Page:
A lawsuit being called the "grandaddy" of school finance litigation got underway in state district court Monday.
The trial combines several petitions, including one filed by the Texas School Coalition (TSC), which is comprised of 88 property wealthy school districts, including Glen Rose ISD.
The lawsuit challenges the constitutionality of the state's school finance system, and Mark Trachtenberg and John Turner, attorneys with Haynes and Boone, LLP, representing TSC, released a statement after the lawsuit began.
“Today, in opening arguments, we were pleased to present our two primary claims to the court. First, school districts lack the funding they need to meet the state’s own mandates and expectations for schools. Second, our districts have to use their available taxing capacity just to try to meet state requirements, and therefore lack any real control over setting their local tax rates. The result is a de facto state property tax,” Trachtenberg said. "The combination of higher academic standards, growing populations of economically disadvantaged students and significant budget cuts in the last legislative session has led us to where we are today.”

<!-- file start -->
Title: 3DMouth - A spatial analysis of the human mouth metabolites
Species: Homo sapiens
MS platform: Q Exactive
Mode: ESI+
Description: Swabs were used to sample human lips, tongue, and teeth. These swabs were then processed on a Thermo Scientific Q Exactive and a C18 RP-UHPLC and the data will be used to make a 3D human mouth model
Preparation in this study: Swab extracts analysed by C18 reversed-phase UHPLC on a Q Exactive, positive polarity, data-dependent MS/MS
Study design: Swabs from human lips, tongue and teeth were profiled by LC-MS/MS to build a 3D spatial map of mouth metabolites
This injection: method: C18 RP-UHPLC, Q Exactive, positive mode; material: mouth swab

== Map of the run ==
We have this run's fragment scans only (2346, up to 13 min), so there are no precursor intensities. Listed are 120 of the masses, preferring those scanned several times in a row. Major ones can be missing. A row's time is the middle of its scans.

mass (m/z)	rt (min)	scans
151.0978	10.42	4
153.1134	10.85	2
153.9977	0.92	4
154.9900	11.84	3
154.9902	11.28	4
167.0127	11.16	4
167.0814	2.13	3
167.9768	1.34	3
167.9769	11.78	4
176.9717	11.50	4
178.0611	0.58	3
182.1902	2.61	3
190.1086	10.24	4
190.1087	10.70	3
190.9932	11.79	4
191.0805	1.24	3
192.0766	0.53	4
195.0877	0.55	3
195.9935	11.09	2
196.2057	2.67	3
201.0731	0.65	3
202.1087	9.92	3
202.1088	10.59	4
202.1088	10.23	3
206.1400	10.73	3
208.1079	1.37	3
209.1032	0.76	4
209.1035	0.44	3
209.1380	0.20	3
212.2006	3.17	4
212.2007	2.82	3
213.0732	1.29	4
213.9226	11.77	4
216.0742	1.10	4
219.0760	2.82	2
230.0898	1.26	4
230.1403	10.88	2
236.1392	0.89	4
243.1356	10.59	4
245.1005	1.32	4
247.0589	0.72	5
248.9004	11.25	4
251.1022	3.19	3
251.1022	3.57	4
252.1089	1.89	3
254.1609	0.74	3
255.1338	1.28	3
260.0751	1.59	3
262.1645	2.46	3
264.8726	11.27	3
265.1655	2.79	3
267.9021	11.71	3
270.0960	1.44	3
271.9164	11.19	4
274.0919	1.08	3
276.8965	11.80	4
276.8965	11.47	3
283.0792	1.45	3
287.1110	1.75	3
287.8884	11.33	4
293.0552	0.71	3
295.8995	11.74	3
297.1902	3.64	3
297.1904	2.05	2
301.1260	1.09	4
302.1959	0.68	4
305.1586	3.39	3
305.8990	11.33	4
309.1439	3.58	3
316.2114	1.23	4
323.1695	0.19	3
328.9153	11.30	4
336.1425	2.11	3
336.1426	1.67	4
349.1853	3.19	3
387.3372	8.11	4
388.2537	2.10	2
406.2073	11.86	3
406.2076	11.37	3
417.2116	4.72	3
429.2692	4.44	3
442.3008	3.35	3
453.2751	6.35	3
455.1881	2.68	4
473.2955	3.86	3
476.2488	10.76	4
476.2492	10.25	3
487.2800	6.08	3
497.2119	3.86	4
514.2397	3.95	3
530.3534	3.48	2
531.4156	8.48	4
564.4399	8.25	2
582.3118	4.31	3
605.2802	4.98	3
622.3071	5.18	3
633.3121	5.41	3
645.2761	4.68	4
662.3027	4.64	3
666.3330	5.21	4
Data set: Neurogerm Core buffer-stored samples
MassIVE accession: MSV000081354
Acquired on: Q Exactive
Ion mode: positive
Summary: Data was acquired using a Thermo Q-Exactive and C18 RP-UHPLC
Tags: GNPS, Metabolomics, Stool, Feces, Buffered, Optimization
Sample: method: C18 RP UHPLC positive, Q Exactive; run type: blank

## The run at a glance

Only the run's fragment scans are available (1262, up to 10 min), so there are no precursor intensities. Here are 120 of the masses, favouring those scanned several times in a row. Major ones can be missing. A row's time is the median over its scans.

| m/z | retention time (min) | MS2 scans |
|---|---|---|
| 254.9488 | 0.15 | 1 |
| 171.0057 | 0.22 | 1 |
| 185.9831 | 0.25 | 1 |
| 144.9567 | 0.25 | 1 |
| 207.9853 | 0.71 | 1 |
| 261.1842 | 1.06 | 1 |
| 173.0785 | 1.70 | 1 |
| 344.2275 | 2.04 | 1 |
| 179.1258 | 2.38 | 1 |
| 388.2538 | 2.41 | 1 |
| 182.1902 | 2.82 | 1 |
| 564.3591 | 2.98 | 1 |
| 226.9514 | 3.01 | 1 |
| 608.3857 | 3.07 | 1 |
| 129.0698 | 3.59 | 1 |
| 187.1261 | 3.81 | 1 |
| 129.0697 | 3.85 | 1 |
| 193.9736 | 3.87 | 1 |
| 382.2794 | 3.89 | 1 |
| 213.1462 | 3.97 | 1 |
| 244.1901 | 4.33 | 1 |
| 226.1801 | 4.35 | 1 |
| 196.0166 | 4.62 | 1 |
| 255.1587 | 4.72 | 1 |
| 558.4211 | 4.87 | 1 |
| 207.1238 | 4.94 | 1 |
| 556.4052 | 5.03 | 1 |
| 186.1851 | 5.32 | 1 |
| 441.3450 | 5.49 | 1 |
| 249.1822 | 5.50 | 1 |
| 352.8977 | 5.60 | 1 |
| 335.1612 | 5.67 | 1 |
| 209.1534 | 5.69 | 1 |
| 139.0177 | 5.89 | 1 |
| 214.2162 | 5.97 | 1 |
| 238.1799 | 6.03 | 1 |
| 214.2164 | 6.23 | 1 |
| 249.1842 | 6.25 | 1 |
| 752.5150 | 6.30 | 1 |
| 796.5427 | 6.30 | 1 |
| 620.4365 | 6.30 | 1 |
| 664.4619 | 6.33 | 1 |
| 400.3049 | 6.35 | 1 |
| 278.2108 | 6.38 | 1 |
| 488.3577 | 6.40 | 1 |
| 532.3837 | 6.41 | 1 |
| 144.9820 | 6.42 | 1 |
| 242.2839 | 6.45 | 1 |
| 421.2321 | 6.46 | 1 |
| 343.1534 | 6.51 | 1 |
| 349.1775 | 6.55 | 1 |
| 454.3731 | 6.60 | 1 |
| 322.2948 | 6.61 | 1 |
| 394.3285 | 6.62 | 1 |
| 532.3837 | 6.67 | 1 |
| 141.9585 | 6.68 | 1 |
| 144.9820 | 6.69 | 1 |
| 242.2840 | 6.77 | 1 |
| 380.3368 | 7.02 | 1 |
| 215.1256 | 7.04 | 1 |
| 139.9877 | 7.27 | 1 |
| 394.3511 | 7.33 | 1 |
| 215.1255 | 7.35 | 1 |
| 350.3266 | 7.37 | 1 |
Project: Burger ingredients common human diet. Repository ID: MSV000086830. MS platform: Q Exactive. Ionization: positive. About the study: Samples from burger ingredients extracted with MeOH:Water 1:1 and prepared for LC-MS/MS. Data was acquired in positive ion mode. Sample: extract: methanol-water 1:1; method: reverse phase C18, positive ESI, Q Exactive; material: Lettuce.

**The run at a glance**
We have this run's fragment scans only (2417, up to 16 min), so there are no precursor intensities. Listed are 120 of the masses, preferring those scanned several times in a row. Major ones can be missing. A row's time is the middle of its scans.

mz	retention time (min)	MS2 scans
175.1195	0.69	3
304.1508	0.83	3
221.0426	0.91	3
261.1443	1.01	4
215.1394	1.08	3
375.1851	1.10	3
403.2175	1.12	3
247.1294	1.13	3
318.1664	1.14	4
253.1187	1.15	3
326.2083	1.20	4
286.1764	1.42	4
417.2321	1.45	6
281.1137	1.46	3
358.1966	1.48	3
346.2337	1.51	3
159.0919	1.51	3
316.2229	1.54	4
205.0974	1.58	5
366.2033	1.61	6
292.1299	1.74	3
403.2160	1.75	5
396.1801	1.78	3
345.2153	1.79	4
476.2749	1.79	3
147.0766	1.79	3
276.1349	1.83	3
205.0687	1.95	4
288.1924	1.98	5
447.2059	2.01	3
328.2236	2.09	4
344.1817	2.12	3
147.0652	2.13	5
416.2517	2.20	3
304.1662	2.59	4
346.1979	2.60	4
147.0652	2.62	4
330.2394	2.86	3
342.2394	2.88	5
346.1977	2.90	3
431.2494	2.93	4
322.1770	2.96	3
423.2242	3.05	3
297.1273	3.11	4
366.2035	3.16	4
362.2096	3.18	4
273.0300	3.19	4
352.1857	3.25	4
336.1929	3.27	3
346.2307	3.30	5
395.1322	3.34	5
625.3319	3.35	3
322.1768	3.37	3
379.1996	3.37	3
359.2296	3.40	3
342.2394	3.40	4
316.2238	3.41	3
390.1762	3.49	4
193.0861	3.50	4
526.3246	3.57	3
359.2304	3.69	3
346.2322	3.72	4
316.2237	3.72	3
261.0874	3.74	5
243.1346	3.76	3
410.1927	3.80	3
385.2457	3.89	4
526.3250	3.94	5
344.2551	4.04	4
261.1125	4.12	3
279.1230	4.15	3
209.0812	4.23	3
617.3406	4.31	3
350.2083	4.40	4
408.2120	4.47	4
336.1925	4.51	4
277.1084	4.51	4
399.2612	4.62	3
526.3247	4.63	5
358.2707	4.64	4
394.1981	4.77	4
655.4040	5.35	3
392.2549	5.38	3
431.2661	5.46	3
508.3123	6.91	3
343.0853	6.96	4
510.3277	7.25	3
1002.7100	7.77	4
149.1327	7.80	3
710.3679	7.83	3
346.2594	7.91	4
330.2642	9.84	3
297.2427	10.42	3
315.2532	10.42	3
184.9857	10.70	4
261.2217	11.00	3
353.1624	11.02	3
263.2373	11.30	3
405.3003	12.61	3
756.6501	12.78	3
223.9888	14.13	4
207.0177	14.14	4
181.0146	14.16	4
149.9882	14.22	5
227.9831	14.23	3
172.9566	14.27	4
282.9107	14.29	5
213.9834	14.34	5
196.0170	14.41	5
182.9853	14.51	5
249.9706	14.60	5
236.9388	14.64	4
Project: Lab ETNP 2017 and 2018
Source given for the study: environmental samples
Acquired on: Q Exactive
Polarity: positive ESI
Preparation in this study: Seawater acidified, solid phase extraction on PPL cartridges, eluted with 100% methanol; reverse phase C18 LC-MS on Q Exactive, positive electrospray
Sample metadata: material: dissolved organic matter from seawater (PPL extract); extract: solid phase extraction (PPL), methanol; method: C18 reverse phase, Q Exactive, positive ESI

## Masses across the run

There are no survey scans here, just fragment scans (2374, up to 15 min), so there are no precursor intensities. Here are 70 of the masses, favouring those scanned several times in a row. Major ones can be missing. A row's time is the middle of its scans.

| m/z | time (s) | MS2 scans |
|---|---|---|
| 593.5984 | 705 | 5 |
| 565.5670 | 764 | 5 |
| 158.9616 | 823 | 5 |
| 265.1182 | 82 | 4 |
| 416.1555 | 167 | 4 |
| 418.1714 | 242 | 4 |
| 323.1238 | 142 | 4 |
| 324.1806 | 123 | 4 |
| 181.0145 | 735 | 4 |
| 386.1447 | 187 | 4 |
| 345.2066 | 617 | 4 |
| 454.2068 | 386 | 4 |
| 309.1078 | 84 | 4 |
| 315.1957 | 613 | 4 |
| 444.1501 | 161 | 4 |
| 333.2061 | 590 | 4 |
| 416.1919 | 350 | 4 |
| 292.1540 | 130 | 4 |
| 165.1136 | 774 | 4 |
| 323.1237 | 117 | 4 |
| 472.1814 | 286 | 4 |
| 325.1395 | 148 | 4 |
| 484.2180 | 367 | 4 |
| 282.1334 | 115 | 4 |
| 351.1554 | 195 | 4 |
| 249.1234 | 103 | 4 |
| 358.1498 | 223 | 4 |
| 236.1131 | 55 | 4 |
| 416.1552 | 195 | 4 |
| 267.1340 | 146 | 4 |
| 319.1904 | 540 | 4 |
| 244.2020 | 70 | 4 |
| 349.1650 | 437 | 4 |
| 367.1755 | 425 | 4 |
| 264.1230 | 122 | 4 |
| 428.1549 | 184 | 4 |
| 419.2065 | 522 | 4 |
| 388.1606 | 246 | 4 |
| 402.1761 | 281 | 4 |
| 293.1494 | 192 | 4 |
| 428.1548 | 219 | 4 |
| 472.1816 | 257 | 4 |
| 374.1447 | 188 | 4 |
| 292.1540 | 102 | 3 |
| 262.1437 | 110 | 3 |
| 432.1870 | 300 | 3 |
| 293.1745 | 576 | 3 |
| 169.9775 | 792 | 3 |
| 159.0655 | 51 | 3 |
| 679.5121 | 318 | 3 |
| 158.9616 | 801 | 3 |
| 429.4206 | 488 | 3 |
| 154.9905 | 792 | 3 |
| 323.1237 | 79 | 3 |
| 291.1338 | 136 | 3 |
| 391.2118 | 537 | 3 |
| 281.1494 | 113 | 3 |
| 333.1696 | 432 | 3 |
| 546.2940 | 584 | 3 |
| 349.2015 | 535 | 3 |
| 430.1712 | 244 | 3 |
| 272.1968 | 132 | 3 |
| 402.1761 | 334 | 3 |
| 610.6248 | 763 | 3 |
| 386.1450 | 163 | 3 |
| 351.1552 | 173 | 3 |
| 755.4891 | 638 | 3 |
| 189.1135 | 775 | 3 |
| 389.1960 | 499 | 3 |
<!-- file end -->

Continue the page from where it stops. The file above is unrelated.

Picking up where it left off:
“School districts are supposed to have a meaningful ability to use local tax dollars to supplement the educational programs in their communities. They should not be forced to raise local taxes merely to compensate for funding the state has failed to provide. Districts have lost the meaningful discretion to control their own local property tax rates, in violation of the Texas Constitution,” Turner added.
GRISD Superintendent Wayne Rotan said since the Robin Hood program began, GRISD has contributed more than $550 million in recapture payments to the state.
"Our recapture has doubled in the last six years due to the increase in property values," he said. "The state can't continue to punish property wealthy districts by taking more funding to bring the bottom up."
Thirty-five districts were Chapter 41 schools in 1993 in the current school year, 374 school districts are subject to recapture provisions.
Annual recapture payments are more than $1 billion and the state's fourth highest source of revenue.
The trial is expected to continue through the end of the year, according to Rotan.